Panic attacks and how to cope

Panic attacks and how to cope

About one third of people experience a panic attack at some point in their life. Here we discuss what panic attacks are and how sufferers can cope.

What is a panic attack?

A panic attack is a sudden episode of intense fear, anxiety, apprehension, or worry. Panic attacks may or may not be caused by an apparent trigger. Panic attacks are discrete events, meaning that they appear, peak, and then go away. In addition to the psychological feelings of intense fear, panic attacks also bring a number of physical symptoms. These include shortness of breath, a pounding heart or accelerated heart rate, sweaty palms, upset stomach, and more. These symptoms can be concerning and often send people to the emergency room with worries about serious medical issues. Sometimes people think they are having a heart attack. Panic attacks typically peak around 10 minutes and then the symptoms will subside.

Panic attacks versus anxiety attacks

The medical field doesn’t recognize the term “anxiety attack”. Typically it’s used by individuals to describe periods of extreme, intense anxiety. When  someone experiences panic attacks “out of the blue” or with no clear stressor causing them, they may be suffering from what’s known as Panic Disorder. People who have Panic Disorder often have worries about having panic attacks and feel impaired in their day-to-day life.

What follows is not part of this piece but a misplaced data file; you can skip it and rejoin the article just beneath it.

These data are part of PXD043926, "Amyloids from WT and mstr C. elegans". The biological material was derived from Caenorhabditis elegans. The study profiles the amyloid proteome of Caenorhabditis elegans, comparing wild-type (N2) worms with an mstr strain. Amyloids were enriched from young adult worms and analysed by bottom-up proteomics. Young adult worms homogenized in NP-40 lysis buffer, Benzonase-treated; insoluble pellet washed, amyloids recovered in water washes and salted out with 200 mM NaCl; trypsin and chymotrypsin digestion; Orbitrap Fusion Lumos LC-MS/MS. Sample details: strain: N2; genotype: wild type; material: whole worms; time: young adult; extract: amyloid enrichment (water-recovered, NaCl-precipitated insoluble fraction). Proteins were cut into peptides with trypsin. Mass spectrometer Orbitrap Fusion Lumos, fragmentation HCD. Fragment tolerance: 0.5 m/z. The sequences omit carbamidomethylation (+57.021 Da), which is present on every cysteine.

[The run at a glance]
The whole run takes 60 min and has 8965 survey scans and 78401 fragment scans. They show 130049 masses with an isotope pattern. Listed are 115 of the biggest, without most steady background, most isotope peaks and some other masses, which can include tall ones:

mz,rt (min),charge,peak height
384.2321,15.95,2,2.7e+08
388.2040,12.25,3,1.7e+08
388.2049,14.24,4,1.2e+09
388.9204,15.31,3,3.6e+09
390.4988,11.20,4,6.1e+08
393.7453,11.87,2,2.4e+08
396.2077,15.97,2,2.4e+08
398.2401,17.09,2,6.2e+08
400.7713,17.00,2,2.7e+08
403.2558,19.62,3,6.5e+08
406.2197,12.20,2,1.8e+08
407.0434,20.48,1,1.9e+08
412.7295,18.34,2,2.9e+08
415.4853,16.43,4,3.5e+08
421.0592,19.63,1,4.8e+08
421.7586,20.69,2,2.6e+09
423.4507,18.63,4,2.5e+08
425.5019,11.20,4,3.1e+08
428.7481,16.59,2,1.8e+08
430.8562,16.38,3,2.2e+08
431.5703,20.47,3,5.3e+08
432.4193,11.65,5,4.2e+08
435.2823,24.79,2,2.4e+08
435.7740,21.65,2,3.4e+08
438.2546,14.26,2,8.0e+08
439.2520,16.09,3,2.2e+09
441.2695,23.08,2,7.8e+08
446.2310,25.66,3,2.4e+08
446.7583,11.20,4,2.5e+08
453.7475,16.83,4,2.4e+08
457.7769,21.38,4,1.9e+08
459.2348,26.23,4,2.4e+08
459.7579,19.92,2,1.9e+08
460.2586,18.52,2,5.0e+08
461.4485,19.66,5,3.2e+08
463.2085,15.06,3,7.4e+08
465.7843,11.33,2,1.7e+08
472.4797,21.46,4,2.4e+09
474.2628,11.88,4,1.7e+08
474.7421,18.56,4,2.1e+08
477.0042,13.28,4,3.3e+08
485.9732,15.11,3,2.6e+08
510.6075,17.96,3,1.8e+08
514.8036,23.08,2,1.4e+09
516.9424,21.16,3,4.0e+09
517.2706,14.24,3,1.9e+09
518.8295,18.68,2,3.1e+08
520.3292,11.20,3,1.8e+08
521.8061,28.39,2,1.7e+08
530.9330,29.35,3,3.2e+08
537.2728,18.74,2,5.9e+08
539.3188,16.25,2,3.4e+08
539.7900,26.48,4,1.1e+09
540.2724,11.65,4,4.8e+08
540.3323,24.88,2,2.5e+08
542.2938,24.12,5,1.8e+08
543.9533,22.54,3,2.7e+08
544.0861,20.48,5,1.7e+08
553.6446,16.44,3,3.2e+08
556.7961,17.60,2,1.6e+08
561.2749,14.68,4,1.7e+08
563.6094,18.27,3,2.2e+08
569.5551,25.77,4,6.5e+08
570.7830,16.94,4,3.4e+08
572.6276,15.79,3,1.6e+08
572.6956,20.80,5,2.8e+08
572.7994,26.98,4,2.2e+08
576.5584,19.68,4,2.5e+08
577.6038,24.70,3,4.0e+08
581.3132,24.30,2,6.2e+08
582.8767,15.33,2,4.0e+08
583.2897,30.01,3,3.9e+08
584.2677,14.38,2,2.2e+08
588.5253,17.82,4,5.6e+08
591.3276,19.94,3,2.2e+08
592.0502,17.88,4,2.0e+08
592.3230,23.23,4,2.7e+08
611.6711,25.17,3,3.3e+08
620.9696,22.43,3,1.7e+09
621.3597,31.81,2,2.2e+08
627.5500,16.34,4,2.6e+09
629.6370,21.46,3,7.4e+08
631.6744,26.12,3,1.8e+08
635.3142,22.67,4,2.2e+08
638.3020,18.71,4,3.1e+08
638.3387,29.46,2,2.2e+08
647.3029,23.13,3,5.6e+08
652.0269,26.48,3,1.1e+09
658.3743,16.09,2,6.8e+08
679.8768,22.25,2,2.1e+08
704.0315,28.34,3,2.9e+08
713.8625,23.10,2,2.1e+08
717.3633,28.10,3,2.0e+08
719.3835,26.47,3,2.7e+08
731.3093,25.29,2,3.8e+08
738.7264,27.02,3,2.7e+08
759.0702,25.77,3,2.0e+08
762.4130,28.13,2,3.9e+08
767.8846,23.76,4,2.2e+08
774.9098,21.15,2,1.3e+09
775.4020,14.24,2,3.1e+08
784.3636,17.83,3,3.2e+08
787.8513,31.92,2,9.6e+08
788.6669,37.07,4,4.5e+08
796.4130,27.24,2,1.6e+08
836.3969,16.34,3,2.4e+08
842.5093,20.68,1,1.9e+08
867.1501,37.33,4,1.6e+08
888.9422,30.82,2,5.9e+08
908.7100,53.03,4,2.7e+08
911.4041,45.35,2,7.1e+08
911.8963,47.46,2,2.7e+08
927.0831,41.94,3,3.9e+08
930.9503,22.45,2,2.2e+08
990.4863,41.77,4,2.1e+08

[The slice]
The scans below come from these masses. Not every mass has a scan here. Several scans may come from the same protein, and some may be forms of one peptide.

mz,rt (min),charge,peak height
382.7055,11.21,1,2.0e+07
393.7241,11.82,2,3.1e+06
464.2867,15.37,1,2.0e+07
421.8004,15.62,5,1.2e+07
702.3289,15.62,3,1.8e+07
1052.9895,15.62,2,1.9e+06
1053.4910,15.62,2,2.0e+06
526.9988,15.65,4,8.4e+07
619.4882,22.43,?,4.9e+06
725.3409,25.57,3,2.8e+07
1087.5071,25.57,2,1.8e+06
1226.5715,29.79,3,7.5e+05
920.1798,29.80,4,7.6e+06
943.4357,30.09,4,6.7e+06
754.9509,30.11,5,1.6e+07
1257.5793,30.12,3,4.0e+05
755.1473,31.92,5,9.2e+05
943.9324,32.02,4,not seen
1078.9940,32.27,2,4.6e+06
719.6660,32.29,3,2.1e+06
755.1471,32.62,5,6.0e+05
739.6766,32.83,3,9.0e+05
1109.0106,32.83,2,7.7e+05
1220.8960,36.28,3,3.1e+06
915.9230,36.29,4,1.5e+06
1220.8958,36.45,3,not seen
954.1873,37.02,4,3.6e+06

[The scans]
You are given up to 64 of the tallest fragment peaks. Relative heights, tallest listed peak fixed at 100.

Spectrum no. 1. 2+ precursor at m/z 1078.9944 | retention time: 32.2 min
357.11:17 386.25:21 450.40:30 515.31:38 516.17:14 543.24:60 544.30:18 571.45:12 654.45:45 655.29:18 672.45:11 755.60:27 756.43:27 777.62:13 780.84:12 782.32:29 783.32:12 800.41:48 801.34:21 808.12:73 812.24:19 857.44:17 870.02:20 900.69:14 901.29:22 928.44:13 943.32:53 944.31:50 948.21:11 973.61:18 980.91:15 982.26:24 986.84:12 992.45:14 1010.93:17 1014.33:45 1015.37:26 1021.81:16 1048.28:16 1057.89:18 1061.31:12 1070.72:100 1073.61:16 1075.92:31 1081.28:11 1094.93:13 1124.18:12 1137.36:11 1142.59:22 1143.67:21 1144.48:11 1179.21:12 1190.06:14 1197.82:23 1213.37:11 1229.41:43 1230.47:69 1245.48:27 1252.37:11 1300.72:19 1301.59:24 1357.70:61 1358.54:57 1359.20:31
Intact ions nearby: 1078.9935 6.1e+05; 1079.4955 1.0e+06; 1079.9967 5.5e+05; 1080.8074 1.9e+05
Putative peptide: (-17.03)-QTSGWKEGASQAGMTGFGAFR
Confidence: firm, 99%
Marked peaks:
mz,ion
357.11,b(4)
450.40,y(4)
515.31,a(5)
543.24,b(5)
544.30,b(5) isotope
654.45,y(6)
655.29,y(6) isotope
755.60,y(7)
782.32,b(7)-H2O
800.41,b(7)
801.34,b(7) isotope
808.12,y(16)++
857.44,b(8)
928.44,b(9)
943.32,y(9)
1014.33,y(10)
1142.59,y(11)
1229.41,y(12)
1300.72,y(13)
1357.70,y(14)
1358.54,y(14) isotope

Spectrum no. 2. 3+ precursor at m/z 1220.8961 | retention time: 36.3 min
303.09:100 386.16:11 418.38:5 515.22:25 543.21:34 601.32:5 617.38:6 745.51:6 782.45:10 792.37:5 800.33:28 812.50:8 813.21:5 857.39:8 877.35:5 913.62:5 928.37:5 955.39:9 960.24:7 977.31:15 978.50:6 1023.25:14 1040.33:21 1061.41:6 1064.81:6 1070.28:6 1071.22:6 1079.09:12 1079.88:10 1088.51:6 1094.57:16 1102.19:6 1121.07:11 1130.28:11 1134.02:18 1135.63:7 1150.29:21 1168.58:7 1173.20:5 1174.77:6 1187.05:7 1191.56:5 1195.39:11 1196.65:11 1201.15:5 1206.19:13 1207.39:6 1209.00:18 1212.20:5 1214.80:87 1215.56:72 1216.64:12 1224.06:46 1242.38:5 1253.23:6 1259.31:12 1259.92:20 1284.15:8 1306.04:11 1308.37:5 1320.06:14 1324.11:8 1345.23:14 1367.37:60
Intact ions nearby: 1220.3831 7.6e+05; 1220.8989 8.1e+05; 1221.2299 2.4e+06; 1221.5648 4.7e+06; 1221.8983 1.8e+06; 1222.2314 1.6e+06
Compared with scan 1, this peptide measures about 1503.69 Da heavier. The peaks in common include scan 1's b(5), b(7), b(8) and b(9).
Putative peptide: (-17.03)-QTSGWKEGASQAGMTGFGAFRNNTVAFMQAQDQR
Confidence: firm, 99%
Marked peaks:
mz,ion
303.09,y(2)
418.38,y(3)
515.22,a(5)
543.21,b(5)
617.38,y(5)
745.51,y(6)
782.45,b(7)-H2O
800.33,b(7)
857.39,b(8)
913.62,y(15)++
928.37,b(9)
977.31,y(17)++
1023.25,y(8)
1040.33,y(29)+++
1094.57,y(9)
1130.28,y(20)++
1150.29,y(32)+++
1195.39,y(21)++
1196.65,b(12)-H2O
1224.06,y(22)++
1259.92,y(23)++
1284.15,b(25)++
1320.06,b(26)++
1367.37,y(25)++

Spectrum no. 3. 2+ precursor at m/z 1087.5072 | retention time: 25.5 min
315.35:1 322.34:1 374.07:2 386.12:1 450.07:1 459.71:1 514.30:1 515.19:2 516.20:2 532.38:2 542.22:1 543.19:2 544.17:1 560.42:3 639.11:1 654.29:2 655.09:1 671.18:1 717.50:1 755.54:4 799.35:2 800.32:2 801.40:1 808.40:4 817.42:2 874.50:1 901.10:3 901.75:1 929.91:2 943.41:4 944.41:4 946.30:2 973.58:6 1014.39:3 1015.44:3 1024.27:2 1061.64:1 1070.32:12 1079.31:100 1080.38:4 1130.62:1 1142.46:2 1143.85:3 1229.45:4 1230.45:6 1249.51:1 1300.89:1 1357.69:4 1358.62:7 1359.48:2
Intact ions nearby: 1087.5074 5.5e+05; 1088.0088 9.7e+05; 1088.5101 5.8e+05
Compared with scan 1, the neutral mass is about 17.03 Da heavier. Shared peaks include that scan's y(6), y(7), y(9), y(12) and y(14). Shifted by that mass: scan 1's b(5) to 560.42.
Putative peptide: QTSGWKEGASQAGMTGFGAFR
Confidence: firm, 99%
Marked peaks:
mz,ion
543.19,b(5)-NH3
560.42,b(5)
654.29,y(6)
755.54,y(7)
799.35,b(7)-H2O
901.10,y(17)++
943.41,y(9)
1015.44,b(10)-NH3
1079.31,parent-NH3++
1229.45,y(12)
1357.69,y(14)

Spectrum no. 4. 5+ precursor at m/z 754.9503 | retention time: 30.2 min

Cognitive-behavioral therapy can be helpful for treatment Panic Disorder. It helps the individual recognize what’s happening, stop the panic attack, and reduce worries or catastrophic thoughts about experiencing future panic attacks.

What to do in the moment

One of the best interventions once a panic attack begins is to slow one’s breathing. It’s important not to take big, deep breaths, as this can cause hyperventilation. Rather, focus on slowing the rate of breathing by extending the length of each inhale and exhale. Extending each inhale for a count of 4, holding the breath for 4 seconds, and then exhaling for 4 seconds usually works very well. When we slow our breathing, we send a signal to our body to turn off the fight or flight response.

Another strategy that can be helpful is to practice grounding. This involves using senses to reorient oneself to where they are. This can help a person to realize that they are not in danger. One popular technique is for people to identify 5 things they can see, 4 things they can touch, 3 things they can hear, 2 things they can smell, and 1 thing they can taste. The process of focusing on things in the physical world helps the person to draw their attention away from their physical sensations and reduce panic.

Some people find that longer term lifestyle changes are helpful, like reducing caffeine, and getting exercise and sleep.

Finally, remember that although panic attacks are scary, they are not dangerous. They will pass and the symptoms will go away.